Moodys Municipal Credit Research Service - providing information for investors in tax exempt securities and for those managing exposures to state and local governments in the U.S. Asia Pacific Weekly - provides market participants with an overview of Moodys activities in the region, each weeks rating activities, regular economic commentary, special publications and upcoming events. Credit Trends - a web based service highlighting the research and analysis of Moody's Economists around the globe who focus specifically on the credit markets and how they are affected by economic changes and global events. Historical Yields Archive - access to Moodys proprietary database of Yield and Spread information on US long-term corporates, US intermediate-term corporates and US Municipal bonds since 1919.

Corporate Finance Research - a global suite of forward-looking research on 4,000 companies, covering 90% of public market debt and 50% of syndicated loans. Financial Institutions Research - debt and deposit ratings, credit opinion, corporate assessments, email alerts and statistics on issuers. Sovereign Credit Research - providing information about the creditworthiness of governments and supranationals. Ratings Interactive - web-based tool that gives the user access to the vast data in Moody's comprehensive ratings database. Market Implied Ratings - allows users to compare Moodys ratings on over 3,000 issuers with ratings implied from market prices. Structured Finance Research - broadcast coverage of ratings and analysis, available by asset class as follows: asset-backed research; mortgage-backed research; and commercial paper research. Performance Data Services - access to the markets richest database of Asset Backed and Residential Mortgage Backed performance data from the 1980s to the present. Default Research - provides a statistical analysis for tracking near- and long-term rating histories, default rates, and recovery rates for corporations, financial institutions, and sovereigns. Company Research - independent insight on over one thousand companies, including assessments of company fundamentals, corporate governance issues, cash flow and industry trends. Commercial Mortgage Metrics - with Torto Wheaton, Moodys provides credit risk metrics with early warning of potential defaulters for commercial mortgage loan portfolios. Moodys Mortgage Metrics - analytic tool to quickly and accurately assess the risks and credit enhancement levels of A and Alt-A residential mortgage loan pools. Enhanced Monitoring Service - is a collection of in-depth reports on individual cash flow CDOs. CDO Research Data Feed - provides information behind the CDO research to facilitate performance monitoring and market comparisons. CDO Edge - a collection of software tools for all levels of CDO analysis. CDOROM - a Monte Carlo simulation model for assessing expected loss on static synthetic CDO tranches. US Public Finance Research - providing ratings coverage and analysis on 90% of public debt issued by state and local governments, hospitals, higher education institutions and other tax-exempt entities.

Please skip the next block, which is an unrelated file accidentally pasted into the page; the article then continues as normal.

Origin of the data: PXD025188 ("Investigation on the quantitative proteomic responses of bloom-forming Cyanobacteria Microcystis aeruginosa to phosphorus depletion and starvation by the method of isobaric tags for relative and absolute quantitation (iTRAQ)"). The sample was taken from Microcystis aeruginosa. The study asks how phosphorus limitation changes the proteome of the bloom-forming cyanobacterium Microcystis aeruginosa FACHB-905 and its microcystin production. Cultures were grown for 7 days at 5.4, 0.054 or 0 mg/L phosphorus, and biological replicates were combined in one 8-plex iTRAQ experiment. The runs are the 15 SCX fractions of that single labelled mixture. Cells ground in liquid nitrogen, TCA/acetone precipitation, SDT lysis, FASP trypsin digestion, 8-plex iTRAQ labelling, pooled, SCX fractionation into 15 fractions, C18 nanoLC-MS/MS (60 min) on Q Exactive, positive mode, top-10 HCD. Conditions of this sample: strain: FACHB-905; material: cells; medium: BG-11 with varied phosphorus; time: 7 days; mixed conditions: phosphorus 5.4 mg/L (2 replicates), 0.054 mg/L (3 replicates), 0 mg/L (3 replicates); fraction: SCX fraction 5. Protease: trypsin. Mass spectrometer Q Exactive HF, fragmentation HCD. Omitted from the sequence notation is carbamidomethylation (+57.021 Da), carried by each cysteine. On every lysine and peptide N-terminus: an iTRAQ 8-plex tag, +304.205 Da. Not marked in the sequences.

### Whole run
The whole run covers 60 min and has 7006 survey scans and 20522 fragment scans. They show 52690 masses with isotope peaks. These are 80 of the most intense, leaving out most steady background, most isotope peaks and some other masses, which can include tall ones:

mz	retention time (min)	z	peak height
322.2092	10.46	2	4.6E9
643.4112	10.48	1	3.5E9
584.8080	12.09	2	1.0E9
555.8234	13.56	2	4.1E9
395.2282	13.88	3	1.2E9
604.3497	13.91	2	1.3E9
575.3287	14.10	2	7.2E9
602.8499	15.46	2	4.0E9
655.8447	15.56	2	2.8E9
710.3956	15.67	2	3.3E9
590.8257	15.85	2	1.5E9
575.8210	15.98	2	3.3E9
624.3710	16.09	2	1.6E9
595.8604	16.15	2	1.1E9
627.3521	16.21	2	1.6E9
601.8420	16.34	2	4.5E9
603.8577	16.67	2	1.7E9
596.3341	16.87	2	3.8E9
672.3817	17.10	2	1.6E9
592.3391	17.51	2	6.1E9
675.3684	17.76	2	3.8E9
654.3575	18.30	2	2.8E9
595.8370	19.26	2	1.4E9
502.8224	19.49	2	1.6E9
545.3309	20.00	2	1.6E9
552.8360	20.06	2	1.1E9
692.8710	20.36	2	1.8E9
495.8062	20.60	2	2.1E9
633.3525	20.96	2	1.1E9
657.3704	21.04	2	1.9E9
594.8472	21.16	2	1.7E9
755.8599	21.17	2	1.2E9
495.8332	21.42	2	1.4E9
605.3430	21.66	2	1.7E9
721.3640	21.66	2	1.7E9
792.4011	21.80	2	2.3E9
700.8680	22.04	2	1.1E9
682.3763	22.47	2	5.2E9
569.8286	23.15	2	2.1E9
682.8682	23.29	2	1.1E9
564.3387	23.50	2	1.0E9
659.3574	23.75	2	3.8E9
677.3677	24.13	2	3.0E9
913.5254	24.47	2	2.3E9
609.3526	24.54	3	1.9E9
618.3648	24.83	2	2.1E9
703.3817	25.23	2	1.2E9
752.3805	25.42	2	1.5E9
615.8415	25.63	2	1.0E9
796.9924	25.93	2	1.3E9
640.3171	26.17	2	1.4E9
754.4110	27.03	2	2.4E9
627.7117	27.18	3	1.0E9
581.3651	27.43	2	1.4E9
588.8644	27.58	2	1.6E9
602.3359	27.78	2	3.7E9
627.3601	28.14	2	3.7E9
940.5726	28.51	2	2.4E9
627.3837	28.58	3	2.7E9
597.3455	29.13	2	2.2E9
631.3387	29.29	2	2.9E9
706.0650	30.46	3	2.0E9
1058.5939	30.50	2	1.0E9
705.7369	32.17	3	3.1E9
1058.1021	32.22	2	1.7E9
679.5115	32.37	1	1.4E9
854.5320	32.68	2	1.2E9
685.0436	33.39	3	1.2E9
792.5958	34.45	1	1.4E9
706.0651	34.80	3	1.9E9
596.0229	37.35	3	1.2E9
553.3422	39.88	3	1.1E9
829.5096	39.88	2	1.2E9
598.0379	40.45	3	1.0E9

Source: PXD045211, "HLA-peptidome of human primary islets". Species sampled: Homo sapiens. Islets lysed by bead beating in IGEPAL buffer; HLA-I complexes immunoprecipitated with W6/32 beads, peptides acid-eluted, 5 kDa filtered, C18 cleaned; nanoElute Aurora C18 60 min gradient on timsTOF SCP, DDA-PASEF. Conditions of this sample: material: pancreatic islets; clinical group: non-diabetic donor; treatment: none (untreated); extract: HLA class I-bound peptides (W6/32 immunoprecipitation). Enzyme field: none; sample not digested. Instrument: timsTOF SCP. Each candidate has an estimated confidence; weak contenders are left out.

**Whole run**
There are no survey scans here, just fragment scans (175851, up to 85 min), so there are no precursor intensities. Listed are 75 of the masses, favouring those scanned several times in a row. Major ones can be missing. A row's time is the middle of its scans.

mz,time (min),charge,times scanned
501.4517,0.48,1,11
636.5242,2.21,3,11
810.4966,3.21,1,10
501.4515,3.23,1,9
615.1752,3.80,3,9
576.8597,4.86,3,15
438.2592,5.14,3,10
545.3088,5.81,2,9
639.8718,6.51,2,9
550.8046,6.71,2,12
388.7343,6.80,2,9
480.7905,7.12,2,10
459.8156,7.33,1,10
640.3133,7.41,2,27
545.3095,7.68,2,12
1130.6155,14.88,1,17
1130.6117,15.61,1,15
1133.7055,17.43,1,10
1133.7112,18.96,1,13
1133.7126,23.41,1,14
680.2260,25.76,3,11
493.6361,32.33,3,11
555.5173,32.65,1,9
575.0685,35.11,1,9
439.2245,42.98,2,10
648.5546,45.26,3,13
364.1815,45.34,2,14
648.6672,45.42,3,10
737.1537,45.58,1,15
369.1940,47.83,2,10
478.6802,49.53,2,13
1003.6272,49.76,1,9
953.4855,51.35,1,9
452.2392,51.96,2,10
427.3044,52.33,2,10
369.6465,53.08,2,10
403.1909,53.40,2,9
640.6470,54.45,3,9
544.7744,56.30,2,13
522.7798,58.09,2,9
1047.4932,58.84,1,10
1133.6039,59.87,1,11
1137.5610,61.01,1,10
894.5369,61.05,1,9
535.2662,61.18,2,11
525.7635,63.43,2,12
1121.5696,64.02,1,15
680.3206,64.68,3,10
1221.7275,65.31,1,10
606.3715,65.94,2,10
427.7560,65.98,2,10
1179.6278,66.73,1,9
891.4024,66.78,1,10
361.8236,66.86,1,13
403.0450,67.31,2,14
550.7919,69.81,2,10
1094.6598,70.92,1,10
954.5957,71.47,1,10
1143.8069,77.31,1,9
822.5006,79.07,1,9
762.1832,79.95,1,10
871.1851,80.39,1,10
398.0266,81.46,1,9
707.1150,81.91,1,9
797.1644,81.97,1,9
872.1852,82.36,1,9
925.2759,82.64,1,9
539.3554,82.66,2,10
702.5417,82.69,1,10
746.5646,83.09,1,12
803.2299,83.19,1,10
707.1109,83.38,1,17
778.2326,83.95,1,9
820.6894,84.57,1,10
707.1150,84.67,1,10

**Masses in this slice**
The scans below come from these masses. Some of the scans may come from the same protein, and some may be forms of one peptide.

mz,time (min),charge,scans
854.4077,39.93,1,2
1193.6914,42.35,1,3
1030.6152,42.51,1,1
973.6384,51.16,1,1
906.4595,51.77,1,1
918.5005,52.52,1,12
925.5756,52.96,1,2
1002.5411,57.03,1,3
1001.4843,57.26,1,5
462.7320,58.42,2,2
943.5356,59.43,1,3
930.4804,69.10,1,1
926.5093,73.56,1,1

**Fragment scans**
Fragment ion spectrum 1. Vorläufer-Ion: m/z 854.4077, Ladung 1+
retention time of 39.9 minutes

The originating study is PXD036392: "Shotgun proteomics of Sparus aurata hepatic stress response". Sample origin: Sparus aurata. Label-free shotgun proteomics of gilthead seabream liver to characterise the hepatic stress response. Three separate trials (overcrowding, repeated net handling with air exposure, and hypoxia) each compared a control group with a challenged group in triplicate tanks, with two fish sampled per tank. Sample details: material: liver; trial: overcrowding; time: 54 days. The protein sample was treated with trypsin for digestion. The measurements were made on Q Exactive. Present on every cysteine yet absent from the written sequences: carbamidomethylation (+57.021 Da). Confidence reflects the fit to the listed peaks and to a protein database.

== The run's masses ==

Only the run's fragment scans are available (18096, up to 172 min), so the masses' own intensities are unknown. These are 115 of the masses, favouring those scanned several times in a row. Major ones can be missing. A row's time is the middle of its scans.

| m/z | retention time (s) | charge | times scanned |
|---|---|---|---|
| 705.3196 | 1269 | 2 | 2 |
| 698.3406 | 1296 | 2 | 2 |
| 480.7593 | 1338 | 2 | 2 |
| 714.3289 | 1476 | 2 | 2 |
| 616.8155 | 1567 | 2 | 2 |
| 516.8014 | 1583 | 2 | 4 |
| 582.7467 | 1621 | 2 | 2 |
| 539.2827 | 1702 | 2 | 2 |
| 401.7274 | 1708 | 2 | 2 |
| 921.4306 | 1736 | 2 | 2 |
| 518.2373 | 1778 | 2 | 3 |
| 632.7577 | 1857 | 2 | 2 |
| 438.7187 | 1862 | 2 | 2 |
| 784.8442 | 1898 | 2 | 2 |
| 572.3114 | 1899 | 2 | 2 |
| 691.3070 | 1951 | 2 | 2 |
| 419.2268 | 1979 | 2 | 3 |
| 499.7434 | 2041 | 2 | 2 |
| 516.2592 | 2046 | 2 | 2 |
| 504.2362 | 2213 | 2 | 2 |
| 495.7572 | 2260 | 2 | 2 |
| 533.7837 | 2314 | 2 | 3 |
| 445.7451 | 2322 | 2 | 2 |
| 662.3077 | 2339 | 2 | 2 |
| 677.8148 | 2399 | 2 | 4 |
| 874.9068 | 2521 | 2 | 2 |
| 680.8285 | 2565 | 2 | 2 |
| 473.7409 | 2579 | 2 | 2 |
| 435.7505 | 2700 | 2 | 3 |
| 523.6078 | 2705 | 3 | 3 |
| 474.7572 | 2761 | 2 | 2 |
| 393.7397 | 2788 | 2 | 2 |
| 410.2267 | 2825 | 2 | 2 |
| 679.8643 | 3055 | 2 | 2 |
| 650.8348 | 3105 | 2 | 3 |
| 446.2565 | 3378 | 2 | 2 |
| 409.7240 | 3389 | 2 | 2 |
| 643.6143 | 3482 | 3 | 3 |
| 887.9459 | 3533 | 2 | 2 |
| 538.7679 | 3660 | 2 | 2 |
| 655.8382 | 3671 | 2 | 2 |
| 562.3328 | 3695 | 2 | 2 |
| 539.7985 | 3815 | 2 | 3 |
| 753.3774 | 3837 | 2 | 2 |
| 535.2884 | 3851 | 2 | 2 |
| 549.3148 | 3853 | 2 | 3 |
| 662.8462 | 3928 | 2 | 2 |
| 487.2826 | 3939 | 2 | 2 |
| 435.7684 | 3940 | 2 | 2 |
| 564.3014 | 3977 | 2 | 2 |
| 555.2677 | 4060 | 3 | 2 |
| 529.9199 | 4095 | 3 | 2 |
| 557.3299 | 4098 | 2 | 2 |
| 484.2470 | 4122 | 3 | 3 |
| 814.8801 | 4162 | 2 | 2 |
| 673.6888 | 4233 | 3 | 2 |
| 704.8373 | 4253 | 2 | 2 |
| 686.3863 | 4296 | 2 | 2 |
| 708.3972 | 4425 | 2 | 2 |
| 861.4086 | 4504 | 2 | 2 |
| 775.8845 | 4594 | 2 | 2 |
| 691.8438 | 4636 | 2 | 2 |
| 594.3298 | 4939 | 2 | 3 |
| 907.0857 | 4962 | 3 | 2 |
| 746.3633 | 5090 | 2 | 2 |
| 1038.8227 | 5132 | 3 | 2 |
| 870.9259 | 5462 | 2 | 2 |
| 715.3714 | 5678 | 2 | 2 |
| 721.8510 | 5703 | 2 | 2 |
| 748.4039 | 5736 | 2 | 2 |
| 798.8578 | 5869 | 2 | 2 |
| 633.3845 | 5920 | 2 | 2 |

(b)

Moodys takes the view that most fixed-income market participants are long-term investors and are, therefore, more concerned about the long-terms prospects of a corporation or investment product. Accordingly, Moodys focuses on assessing the ability of an entity to meet its credit obligations over the long term rather than on temporary fluctuations in prices and returns. Moodys long term view is, generally a time horizon of five-to-ten years, set to capture at least one full economic cycle. They focus on the risks specific to each borrowers industry, country and region within the long-term horizon.

ACCT5001 S1 2010 Week 10 Self-Study Solutions 5.doc10/05/2010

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ACCT5001 S1 2010 Week 10 Self-Study Solutions 5.doc10/05/2010